September 24, 2022
There is a network of motorized trails within the Soldier Meadows Area of Critical Environmental Concern (ACEC) that provide visitors with access to their public lands and prevent resource damage. These motorized trails are low standard vehicle routes that are maintained infrequently. What you are looking at is considered “braiding” or widening, where motorists have created parallel routes to avoid seasonally flooded sections of the route. These additional routes can damage protected archaeological sites and sensitive plant habitat. Temporary vehicle barriers were installed in 2022 to prevent future expansion of disturbance and to protect sensitive resources within the Soldier Meadows ACEC. This photo station was established to measure the recovery of the unauthorized disturbance and once the vegetation has grown back into the vehicle ruts, the vehicle barriers will be removed.
About Soldier Meadows Area of Critical Environmental Concern (ACEC)
In 1982, 307 acres were designated as the Soldier Meadows Area of Critical Environmental Concern (ACEC) to protect many sensitive resources within this area, including habitat for the Desert Dace (a federally protected fish species only found in the Soldier Meadows area), and archeological sites eligible for listing on the National Register of Historic Places. The Soldier Meadows ACEC was expanded in 2004 to encompass 2,077 acres, which present day encompasses a complex of hot springs that are popular recreational sites for visitors.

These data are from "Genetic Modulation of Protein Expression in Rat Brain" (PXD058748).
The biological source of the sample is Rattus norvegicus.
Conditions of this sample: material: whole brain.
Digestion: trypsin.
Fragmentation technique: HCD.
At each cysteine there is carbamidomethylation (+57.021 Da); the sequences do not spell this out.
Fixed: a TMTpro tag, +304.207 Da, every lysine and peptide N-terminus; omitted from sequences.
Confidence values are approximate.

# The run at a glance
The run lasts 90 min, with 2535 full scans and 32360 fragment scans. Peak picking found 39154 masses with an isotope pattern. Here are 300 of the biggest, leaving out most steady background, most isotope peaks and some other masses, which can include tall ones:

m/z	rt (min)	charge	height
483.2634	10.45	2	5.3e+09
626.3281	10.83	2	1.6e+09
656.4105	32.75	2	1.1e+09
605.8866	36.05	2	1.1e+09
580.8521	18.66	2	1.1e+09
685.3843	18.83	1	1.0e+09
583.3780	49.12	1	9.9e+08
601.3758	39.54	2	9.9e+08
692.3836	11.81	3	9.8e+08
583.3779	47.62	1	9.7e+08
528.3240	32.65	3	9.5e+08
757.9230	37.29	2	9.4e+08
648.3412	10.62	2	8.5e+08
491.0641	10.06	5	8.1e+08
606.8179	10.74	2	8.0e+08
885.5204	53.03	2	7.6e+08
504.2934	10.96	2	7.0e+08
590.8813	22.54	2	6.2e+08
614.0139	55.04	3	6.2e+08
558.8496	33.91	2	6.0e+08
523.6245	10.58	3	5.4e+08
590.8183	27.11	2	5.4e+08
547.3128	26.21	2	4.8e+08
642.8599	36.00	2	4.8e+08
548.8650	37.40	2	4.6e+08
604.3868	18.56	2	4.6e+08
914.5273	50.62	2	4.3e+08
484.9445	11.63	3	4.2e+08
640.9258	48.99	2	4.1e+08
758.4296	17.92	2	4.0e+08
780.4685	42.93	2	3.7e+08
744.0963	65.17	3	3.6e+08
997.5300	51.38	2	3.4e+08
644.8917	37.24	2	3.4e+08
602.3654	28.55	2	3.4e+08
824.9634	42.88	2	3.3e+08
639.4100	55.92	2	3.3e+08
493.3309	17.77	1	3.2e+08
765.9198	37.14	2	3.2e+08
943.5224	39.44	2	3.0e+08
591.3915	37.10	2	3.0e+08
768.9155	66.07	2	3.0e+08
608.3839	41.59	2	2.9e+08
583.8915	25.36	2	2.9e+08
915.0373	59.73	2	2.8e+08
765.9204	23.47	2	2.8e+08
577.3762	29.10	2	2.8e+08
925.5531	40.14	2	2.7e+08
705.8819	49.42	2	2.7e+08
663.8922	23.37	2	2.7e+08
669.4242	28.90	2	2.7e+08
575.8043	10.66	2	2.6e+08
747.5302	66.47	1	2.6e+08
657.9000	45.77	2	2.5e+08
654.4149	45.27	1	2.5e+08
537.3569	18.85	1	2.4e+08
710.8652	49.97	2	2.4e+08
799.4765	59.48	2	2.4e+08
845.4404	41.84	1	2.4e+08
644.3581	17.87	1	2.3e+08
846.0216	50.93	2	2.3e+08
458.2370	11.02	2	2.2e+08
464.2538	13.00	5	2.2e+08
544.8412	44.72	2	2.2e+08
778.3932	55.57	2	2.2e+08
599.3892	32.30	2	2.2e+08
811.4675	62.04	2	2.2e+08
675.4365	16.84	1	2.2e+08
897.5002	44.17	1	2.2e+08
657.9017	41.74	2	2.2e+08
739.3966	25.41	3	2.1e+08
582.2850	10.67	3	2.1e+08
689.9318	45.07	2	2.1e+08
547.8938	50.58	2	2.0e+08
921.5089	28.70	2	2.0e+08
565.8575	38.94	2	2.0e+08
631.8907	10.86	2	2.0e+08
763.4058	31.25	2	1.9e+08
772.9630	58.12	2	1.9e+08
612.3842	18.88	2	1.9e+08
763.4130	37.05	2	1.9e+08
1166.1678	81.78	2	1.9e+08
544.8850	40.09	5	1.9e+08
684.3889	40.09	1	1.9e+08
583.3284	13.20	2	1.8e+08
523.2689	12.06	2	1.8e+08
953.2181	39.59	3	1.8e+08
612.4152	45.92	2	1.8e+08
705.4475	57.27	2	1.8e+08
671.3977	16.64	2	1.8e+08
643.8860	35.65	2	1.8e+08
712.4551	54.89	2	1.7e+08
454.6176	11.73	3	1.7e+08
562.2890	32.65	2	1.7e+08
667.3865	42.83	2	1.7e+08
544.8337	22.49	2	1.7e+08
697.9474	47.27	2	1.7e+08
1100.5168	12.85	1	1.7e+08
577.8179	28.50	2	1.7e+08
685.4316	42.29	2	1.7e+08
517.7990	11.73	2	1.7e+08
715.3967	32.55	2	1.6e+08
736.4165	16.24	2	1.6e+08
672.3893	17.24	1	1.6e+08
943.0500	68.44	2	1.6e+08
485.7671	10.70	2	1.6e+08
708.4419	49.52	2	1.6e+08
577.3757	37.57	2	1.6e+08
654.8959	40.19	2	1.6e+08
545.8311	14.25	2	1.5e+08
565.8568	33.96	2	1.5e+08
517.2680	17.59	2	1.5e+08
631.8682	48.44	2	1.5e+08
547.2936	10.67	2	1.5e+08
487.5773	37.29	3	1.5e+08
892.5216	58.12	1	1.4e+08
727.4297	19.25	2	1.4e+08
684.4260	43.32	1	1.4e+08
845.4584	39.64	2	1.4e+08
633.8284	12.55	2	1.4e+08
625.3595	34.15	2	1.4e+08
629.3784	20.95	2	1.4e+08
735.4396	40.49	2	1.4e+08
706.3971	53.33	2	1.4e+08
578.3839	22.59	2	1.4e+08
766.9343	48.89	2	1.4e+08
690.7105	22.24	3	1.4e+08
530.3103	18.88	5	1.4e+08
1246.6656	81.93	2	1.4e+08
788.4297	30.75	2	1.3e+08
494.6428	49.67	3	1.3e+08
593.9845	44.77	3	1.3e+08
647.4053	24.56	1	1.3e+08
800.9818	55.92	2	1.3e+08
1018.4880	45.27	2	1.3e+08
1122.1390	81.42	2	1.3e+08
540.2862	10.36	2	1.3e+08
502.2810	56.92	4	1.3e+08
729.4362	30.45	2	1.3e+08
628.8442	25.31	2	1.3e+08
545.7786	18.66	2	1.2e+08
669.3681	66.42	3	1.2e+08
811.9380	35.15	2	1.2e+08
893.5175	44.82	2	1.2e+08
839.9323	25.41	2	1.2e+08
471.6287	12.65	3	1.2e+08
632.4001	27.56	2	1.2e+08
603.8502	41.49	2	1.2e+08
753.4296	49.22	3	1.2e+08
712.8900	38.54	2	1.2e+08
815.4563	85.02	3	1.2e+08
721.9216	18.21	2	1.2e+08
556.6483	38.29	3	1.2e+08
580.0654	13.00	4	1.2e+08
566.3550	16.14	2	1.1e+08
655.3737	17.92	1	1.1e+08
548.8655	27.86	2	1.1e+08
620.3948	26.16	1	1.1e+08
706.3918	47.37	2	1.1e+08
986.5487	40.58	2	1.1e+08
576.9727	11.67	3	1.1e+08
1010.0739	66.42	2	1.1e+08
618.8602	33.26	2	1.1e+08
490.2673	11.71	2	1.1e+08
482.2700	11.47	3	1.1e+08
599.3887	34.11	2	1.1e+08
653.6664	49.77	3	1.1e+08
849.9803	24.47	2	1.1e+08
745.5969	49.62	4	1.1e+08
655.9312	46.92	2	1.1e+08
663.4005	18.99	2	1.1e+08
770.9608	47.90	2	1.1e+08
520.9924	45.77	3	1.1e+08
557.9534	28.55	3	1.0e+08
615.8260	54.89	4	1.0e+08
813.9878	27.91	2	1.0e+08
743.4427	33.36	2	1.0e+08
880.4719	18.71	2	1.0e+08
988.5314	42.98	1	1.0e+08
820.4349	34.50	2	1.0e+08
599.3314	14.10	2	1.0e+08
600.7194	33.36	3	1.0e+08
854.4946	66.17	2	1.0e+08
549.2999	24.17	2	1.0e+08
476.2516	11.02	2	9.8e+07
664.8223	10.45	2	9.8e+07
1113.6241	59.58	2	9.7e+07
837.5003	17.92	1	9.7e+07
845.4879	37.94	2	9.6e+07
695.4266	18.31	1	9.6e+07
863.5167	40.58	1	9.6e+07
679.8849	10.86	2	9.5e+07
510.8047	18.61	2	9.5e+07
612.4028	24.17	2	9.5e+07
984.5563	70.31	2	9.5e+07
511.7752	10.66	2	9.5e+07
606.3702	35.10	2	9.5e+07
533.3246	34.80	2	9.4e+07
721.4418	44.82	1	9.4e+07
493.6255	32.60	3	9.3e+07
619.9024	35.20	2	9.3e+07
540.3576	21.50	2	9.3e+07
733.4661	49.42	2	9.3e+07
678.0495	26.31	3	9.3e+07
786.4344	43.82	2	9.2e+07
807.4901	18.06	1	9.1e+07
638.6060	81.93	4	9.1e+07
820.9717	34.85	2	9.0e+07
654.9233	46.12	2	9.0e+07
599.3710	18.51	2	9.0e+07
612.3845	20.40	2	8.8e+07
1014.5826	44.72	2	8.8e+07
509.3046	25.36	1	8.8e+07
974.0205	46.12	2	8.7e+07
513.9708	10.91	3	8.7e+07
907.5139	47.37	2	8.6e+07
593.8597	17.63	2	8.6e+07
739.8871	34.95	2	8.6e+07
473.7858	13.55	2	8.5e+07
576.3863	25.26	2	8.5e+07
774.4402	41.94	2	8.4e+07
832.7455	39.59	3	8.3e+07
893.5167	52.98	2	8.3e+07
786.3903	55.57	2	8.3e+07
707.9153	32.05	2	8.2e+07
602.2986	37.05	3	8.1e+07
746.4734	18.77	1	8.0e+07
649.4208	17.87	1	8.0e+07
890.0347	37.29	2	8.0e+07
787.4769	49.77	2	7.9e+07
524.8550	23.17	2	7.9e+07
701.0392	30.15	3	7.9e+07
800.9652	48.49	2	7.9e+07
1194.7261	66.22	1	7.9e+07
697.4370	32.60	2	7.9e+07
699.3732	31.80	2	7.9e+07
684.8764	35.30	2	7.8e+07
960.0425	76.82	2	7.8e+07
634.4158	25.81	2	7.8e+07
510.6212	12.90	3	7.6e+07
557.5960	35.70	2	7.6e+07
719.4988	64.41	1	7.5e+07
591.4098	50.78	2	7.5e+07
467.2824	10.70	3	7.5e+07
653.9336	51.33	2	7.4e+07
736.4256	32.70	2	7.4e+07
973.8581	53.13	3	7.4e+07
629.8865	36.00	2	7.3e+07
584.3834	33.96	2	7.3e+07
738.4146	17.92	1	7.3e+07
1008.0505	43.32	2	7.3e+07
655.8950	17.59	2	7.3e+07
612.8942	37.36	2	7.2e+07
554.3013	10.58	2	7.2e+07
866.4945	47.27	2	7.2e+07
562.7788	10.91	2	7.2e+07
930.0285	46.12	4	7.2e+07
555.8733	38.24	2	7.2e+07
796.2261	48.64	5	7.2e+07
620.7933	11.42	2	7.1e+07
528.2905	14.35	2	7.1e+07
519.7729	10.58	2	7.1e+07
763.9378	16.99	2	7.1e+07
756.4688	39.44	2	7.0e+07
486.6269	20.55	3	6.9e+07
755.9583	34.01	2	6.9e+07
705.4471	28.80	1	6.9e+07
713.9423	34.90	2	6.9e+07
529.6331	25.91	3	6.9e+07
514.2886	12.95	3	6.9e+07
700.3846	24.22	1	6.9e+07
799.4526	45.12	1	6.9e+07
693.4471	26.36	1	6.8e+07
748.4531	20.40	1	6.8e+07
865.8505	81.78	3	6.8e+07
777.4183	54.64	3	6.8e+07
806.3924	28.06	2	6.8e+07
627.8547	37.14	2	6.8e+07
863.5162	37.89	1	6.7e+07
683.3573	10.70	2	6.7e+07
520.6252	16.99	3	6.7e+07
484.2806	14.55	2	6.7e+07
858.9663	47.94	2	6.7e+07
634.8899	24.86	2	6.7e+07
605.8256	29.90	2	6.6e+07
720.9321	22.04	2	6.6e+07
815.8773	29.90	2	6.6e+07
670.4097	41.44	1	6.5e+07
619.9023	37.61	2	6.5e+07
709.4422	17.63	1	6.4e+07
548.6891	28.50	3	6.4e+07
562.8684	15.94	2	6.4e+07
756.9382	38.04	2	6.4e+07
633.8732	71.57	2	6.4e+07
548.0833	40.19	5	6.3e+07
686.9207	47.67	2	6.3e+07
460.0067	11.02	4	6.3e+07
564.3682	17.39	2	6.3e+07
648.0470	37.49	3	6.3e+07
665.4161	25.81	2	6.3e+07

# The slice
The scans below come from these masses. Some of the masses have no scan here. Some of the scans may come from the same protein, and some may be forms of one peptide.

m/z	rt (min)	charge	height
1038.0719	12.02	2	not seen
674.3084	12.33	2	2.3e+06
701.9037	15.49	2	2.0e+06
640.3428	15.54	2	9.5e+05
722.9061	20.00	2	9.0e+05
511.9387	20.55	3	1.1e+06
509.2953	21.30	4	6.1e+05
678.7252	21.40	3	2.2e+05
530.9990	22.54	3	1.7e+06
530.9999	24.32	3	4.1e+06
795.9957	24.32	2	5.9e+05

Located in northwest Nevada is the vast Black Rock Desert-High Rock Canyon Emigrant Trails National Conservation Area (NCA), established by Congress in 2000 and administered by the Bureau of Land Management. Not only does the NCA contain fascinating cultural, archaeological, and paleontological traces of the past, but it also offers a rugged brand of recreation activities for today’s adventurers. What these million-plus acres lack in developed amenities, they offer in unique and challenging backcountry and wilderness opportunities. Visitors are encouraged to respect the land and other visitors by practicing Leave No Trace and Tread Lightly principles.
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